Ultimately, Church policy and practice may not change in any significant way.  Indeed, I would be surprised to see women ordained anytime soon.  However, the question of ordination is not the real issue at hand.  This is a question of pastoral care and how efforts to “protect” the Church institution undermine the Church’s core mission of spreading the Gospel and example of Jesus Christ.  It is my hope that the Church institution will extend the hand of fellowship to OW and give serious consideration to their perspective and concerns.  Even if mutual agreement is never achieved, mutual love and kindness may yet rule the day.

 [Note:  Any earlier version of this post contained a misspelling of Bruce R. McConkie’s name.]


Inverting Jesus: Protecting the Ninety-Nine — 8 Comments

  1. I find myself largely agreeing with what is written, but I’m very much of the view that the First Presidency and Twelve *should* be focused on general principles and instruction rather than hanging on every exception. Leading a global church that spans different cultures, laws, etc. kind of requires it. Church leadership has definitely been guilty of the many things listed in this post. Thankfully, Church leadership has been softening their rhetoric and has become more transparent with the Church’s history (likely due to several outside pressures rather than internal change). But I sometimes think people are overly critical of Church leaders because they don’t touch on every single possible exception to the rule. Even Jesus was never that nuanced in *His sermons*—which often adopted the binary views of the Old Testament—though He was *in practice.* To me, that is what local leadership and wards/stakes are for: addressing the exceptions at an individual level.

    In my view, this places more responsibility on the regular members.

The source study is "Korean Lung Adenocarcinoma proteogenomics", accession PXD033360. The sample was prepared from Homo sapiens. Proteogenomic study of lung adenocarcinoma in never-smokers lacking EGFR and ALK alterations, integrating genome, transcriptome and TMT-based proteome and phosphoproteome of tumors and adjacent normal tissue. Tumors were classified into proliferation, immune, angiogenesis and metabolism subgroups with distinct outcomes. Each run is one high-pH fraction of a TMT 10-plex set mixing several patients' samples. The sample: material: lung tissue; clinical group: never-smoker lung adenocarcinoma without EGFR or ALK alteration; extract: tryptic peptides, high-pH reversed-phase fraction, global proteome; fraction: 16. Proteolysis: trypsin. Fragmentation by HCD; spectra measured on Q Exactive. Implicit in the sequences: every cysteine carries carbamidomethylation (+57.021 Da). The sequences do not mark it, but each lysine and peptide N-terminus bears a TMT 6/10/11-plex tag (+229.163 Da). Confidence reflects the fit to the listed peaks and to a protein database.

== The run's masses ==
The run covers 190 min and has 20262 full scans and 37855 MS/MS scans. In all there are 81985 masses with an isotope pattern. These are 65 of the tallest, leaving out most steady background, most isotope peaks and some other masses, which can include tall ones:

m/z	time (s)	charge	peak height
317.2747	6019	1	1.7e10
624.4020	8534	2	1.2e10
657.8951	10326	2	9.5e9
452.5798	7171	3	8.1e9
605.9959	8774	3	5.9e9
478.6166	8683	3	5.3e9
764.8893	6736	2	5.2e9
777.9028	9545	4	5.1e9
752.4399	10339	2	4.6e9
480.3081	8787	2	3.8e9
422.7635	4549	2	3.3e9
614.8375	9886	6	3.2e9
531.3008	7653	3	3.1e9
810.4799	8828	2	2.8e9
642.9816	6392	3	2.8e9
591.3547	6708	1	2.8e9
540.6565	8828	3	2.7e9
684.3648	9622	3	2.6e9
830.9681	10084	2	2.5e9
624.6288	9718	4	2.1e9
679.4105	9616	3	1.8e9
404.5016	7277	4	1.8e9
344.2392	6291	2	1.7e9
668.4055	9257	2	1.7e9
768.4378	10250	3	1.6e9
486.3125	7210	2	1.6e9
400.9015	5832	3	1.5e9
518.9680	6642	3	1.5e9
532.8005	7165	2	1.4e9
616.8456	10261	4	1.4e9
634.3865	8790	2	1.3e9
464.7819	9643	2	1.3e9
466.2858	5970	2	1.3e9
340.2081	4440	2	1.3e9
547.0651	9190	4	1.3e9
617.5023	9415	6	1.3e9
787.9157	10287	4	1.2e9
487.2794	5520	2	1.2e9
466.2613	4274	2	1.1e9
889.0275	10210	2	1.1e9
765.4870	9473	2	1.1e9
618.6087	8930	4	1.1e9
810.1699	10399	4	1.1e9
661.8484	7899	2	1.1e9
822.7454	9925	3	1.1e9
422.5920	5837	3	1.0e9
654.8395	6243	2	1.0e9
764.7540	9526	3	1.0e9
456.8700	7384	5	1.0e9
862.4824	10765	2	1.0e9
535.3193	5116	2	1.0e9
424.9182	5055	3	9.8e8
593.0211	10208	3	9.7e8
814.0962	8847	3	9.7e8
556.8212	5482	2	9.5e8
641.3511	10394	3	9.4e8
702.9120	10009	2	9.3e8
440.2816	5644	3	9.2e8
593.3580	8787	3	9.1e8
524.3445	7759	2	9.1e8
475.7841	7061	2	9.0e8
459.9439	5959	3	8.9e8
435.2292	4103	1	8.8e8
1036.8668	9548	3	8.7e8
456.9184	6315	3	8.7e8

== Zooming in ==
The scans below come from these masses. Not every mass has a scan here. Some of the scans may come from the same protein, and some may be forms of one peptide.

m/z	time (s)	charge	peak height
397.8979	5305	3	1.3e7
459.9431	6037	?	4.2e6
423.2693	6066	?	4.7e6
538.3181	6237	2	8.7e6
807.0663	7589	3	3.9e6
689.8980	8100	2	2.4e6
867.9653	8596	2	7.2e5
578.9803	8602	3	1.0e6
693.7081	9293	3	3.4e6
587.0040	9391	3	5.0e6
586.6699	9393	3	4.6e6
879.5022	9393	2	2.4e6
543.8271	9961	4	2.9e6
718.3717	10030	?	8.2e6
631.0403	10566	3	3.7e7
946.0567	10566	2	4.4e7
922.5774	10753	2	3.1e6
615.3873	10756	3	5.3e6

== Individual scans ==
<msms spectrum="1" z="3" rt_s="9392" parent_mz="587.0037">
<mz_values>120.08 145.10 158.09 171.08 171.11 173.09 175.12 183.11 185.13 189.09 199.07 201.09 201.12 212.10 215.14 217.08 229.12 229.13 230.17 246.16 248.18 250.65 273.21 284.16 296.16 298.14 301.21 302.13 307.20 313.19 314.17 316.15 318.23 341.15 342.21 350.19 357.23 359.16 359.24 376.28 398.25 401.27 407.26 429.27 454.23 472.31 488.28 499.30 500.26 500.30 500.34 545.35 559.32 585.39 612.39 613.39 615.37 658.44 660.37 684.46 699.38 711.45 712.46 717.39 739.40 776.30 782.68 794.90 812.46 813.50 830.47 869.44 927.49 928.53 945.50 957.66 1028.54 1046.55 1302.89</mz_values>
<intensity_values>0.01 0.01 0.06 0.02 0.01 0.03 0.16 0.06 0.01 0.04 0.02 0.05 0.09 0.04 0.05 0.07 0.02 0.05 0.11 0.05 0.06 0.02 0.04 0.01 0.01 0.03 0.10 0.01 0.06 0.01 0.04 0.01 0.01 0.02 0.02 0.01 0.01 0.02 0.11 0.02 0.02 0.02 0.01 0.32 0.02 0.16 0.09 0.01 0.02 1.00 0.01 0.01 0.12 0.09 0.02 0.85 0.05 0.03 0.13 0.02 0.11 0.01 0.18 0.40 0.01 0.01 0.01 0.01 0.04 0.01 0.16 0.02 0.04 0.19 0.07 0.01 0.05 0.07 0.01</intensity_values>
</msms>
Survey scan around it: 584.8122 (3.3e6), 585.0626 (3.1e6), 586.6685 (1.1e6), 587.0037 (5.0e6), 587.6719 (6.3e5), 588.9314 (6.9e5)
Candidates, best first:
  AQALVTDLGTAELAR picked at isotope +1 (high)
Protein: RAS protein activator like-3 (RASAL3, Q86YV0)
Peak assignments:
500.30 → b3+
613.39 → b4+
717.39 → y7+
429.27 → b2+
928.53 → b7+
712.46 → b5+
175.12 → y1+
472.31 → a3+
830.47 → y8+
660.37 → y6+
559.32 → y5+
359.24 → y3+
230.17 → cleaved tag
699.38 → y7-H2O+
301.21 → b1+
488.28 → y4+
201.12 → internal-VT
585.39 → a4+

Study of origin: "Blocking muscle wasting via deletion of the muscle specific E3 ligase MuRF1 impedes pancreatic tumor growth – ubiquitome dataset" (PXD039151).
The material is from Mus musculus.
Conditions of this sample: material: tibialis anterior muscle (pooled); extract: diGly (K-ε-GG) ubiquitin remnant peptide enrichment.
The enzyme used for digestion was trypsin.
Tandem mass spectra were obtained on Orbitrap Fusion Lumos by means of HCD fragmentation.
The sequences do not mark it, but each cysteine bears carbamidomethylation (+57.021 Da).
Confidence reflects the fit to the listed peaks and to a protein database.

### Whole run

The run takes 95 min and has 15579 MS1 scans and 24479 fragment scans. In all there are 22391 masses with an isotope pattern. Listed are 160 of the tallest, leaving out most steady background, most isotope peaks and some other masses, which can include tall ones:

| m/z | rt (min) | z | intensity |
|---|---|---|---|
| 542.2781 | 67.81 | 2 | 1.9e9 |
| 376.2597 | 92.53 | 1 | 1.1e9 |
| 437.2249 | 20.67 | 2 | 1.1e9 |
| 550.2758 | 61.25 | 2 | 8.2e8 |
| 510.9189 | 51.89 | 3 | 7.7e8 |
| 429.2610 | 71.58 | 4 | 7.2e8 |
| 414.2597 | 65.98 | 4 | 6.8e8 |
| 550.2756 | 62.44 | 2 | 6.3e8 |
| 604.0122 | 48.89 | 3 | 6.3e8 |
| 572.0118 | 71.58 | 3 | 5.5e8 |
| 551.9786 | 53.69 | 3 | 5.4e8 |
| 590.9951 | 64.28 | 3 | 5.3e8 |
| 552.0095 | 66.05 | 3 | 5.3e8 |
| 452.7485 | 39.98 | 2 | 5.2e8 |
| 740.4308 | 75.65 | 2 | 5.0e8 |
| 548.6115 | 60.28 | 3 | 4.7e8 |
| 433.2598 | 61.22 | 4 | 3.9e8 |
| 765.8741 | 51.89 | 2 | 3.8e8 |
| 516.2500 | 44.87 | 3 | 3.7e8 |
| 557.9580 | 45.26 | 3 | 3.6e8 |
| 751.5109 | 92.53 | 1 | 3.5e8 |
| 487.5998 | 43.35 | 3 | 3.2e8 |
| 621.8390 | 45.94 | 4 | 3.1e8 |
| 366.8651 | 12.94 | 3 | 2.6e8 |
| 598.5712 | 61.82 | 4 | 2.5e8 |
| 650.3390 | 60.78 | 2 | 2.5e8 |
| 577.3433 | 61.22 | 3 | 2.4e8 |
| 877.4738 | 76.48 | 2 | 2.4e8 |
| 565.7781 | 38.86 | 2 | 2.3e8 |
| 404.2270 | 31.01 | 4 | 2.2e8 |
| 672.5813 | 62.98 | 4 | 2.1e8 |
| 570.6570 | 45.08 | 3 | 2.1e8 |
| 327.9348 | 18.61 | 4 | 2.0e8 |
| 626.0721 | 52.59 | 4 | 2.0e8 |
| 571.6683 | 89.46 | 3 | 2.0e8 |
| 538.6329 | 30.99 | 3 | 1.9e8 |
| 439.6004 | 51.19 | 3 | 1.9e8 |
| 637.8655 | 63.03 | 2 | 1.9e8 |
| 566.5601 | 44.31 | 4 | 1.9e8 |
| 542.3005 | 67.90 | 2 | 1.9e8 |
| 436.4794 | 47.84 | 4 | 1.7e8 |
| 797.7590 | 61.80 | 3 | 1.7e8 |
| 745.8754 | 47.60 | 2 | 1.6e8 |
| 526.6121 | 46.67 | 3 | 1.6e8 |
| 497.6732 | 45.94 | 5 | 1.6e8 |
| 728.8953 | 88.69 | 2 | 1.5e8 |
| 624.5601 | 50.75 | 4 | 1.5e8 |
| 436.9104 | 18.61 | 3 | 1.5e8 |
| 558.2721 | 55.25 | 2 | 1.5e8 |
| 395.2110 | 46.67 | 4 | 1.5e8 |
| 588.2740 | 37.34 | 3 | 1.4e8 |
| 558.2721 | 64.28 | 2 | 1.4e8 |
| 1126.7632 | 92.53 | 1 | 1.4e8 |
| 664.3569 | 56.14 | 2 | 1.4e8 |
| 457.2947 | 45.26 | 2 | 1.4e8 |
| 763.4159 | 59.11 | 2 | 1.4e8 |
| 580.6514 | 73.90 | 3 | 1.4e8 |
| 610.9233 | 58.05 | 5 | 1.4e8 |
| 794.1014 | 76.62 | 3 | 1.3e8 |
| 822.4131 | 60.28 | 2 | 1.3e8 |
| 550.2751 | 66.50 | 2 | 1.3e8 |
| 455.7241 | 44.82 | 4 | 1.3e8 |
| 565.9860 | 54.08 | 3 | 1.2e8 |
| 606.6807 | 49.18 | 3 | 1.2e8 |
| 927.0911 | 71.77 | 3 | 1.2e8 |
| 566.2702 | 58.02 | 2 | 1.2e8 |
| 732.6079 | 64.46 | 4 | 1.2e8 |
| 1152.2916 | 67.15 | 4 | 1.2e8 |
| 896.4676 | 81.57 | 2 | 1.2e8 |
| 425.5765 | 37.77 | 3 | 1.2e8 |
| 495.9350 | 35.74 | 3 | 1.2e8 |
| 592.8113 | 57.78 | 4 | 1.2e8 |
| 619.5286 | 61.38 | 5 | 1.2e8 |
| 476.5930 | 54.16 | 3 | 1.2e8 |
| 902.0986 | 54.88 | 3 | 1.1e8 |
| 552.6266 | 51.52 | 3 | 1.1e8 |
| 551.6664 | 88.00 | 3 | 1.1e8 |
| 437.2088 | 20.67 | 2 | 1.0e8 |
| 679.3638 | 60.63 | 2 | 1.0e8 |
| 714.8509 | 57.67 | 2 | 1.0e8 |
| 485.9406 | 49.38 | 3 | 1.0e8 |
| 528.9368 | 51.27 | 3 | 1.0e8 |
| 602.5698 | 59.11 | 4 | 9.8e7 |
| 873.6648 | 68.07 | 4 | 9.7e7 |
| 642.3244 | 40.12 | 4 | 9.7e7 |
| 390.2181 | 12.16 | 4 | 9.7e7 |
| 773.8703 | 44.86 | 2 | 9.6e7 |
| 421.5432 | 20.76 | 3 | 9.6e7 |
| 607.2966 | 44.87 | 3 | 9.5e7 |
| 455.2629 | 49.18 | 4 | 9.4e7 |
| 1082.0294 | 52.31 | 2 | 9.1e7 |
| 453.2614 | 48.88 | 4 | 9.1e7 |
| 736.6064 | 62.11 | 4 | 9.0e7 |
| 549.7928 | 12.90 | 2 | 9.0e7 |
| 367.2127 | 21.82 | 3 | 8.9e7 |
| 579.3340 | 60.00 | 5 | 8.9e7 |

2. Thank you for this post. It really resonated with me. And while I see Walker’s point about not being able to address every exception at the general level, our General Authorities set the tone for the rest of the leadership and membership to follow. So it’s even more critical that when something gets the General Authorities’ attention and they make an official statement, that Christlike love permeate the message and provoke the listener to think/act with greater charity toward the *one*.

  3. I agree, Karla. I think Uchtdorf’s talk was a game changer. Even this last Sunday in EQ, I stressed that Pres. Uchtdorf had said there is “a place” for those with doubts and the like among the saints. I stressed that as members of the Church, we need to work to *make a place* for them (given that I’m often among the doubters, I find this especially important).

  4. I think many of the “ones” feel that the protection of the ninety and nine is not always done to protect them spiritually as much as it is done to protect a particular currently held position that if equivocated upon would create a whole herd of ones that would question the concepts of continuing revelation, prophets, seers and revelators and undermine the authority of the leadership. When there are no good answers you get only silence and you feel as if you are the crazy one. I, for one, am tired of ignoring the elephant in the room and the mental gymnastics it takes to not see him.